The coral reefs of our oceans are dying worldwide, but a Kickstarter campaign to create new artificial reefs from every day materials may be the answer to this unprecedented global challenge.
Coral reefs provide support for a quarter of all marine species, as well as providing humans with food, coastal protection and medicine. But these underwater ecosystems are dying at an alarming rate due to human action - with bleaching, pollution and overexploitation being responsible for killing nearly 60% of coral cover in the Caribbean.
Kath Whittey, a PhD Student from Cardiff University’s School of Biosciences, has been using 3D modelling to study and monitor marine environments in Tobago and has constructed a novel solution to coral reef loss.
Her research, funded by KESS, led her to develop Fish Hives, constructed from concrete and moulded around a space hopper, to provide an affordable and easily reproducible structure to mimic the coral habitat.
“With changing climates, the future of coral reefs is now in our hands,” said Kath.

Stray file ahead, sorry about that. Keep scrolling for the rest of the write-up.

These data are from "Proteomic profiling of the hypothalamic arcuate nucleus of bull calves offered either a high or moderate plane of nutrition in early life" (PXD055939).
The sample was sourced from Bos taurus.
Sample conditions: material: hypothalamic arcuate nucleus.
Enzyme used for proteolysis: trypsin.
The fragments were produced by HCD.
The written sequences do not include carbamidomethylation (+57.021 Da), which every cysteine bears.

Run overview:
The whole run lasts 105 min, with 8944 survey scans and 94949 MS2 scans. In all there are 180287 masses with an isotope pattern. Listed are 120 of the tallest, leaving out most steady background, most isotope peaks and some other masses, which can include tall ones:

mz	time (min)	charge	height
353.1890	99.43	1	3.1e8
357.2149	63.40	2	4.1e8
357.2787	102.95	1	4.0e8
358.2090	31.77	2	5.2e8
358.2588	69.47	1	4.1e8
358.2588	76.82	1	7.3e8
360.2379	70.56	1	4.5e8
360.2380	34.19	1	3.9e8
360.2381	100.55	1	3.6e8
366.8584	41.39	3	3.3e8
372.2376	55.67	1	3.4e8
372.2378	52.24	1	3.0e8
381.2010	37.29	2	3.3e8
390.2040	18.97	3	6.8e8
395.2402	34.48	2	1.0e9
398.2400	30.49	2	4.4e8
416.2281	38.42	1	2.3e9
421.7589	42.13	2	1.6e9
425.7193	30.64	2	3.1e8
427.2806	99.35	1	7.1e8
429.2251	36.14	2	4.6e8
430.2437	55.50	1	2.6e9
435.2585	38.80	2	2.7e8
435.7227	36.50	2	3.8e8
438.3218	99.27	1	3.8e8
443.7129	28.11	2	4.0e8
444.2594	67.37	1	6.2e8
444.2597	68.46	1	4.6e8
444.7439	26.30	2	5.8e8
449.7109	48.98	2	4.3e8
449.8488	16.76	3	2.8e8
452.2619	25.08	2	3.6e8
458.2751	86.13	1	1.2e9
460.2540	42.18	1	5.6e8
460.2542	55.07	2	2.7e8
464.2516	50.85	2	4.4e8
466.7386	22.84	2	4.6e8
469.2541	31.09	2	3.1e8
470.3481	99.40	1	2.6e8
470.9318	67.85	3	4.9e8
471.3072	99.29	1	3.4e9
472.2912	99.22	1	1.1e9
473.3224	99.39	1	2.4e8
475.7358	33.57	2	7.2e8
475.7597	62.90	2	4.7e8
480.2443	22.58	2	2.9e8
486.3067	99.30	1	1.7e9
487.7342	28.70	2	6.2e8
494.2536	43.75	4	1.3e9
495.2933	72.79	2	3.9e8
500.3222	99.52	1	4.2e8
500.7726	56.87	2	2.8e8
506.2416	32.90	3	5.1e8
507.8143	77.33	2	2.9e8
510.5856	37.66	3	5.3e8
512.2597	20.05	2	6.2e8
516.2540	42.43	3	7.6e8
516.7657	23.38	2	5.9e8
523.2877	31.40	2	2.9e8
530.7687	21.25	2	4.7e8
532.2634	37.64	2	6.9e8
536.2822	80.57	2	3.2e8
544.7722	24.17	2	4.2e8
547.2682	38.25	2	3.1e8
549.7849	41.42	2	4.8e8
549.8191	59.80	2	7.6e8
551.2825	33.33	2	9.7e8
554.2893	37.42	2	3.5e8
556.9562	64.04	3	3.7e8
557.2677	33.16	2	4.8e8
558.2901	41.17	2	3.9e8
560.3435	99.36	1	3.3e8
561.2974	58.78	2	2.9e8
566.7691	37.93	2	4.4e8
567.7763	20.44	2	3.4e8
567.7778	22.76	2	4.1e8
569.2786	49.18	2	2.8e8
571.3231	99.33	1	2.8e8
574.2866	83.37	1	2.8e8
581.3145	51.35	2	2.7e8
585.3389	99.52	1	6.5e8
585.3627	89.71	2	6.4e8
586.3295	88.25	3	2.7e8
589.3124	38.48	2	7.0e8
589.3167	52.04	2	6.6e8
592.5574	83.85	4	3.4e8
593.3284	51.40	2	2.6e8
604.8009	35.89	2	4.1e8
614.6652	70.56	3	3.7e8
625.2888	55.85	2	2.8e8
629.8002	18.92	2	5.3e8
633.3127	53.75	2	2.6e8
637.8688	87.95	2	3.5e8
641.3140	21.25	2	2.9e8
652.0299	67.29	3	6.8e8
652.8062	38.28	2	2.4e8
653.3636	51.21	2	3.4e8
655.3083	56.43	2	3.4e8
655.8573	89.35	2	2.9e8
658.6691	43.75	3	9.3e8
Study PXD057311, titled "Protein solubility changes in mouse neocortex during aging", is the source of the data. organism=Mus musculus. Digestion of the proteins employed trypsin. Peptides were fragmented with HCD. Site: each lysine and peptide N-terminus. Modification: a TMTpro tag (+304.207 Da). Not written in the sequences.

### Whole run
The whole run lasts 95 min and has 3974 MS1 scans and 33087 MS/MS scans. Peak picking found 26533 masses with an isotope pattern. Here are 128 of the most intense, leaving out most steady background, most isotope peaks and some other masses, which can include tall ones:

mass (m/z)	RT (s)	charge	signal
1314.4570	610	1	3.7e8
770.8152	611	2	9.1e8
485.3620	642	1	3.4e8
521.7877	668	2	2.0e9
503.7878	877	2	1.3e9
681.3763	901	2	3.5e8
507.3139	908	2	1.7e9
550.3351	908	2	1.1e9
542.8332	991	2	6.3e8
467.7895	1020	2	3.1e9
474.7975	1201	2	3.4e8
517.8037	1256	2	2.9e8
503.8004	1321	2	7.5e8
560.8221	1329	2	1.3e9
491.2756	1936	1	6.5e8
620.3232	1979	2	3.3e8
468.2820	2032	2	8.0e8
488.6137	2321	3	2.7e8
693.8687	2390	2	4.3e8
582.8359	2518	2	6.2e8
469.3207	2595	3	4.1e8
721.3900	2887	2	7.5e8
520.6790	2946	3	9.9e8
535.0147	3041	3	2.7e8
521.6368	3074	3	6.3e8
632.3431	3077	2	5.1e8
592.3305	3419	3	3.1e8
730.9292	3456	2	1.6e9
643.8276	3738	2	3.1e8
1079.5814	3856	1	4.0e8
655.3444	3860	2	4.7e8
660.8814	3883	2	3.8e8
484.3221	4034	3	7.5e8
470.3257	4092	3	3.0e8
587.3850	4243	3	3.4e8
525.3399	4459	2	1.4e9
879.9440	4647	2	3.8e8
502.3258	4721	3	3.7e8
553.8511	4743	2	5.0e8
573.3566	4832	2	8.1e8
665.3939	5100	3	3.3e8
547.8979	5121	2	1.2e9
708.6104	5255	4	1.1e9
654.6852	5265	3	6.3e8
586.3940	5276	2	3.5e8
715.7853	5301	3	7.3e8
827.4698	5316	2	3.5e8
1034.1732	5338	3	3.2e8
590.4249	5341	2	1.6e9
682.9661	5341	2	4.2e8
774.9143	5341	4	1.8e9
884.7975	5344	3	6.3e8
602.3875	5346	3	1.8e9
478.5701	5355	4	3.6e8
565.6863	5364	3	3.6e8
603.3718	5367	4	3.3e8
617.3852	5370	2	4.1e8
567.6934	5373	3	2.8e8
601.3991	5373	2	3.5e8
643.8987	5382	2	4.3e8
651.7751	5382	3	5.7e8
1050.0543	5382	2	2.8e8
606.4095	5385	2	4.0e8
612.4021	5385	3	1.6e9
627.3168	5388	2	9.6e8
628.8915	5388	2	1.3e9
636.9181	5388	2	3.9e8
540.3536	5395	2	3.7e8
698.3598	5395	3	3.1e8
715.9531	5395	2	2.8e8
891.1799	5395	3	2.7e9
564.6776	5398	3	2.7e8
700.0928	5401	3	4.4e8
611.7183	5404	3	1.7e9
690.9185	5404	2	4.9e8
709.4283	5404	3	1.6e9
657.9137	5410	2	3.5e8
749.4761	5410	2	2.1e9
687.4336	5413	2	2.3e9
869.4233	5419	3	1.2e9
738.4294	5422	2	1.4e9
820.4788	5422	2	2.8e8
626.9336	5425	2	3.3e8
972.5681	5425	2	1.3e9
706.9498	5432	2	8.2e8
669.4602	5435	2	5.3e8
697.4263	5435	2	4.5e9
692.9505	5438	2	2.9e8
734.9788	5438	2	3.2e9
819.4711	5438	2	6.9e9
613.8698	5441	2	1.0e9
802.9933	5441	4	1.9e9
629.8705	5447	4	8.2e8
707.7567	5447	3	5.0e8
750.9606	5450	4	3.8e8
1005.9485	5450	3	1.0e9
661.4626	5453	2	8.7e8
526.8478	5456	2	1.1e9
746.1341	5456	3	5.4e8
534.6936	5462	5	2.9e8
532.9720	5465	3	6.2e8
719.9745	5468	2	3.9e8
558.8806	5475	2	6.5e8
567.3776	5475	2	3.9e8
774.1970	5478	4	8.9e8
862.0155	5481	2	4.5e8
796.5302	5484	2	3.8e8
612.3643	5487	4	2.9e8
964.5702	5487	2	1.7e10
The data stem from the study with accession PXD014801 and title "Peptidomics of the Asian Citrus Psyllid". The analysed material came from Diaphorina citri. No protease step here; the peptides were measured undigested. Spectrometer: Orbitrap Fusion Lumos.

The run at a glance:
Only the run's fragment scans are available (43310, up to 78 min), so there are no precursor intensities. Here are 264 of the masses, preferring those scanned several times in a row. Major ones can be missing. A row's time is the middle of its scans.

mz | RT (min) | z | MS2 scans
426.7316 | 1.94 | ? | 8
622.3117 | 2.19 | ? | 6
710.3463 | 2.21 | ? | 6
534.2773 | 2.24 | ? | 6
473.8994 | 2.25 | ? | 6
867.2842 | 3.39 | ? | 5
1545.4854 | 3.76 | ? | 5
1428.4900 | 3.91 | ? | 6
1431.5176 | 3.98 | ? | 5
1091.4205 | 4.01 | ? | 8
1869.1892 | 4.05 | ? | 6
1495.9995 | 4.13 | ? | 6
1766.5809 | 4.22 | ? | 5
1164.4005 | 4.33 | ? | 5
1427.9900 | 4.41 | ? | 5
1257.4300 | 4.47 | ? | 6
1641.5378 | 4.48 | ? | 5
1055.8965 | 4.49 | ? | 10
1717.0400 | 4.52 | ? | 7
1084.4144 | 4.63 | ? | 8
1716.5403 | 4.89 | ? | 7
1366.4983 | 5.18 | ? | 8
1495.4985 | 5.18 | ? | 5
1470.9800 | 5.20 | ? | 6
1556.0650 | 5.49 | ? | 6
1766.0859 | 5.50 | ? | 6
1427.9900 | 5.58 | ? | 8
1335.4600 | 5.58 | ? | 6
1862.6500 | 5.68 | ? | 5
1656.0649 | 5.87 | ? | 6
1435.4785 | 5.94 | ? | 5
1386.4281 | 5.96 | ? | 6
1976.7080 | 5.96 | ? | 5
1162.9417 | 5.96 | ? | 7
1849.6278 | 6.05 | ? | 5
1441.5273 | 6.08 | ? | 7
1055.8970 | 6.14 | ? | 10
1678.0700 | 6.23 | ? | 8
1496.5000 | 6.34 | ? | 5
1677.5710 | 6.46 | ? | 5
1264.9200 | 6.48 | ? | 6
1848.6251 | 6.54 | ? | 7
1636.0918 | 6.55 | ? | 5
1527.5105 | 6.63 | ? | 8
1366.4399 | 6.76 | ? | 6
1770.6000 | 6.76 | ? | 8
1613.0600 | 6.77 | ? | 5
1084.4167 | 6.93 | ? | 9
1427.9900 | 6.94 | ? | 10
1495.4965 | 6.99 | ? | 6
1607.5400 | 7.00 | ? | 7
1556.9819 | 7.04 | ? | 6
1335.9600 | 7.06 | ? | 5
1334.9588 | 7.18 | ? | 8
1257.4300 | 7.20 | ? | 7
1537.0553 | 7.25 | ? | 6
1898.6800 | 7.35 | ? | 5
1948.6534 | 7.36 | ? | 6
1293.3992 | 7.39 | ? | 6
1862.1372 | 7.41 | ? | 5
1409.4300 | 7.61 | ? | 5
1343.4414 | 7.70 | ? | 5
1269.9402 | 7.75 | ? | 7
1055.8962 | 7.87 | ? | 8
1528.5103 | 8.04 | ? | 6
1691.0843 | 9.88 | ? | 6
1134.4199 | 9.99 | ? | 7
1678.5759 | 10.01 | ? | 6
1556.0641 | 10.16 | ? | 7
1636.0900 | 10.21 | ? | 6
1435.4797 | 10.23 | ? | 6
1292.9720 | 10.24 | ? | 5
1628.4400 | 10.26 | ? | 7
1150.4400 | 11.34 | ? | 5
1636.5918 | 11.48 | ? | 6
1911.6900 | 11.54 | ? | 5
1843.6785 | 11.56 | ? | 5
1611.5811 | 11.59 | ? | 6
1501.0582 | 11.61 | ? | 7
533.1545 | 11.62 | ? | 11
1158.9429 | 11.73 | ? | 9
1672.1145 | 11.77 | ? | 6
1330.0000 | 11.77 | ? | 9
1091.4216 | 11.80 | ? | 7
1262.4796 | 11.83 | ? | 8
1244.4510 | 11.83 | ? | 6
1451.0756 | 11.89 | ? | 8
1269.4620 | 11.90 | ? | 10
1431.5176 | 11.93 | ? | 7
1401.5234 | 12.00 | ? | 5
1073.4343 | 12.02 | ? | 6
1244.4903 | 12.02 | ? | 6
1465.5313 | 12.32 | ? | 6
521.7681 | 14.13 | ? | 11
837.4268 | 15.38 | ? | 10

“The structure of coral provides nooks and crannies that are a perfect habitat for other reef species. Numerous fish species are losing their habitats due to the death of our coral reefs.
“We need an affordable, easy to make, reef structure that can be deployed by anyone. Therefore, we developed the Fish Hive.
“Our Fish Hive is made by using a space hopper and locally sourced bamboo to create a mould. Concrete is then used to make a dome, which mimics the coral habitat.”
Kath said: “Artificial reefs replicate the space and complexity that coral provides, but currently they are expensive and difficult to build. Our Fish Hives offer a cheap and easy solution.
“Pilot hives will be placed on a reef in Tobago, where Cardiff University has held a long-term study site for over a decade.
“We can then monitor which reef fish use the Fish Hives, how quickly they make their home and which corals will form colonies.
“By creating an affordable concrete dome Fish Hive using local, every day and natural materials, these artificial reef structures would allow local dive groups and research communities to contribute to the ongoing mission to save our coral reefs.”
The latest from Cardiff University.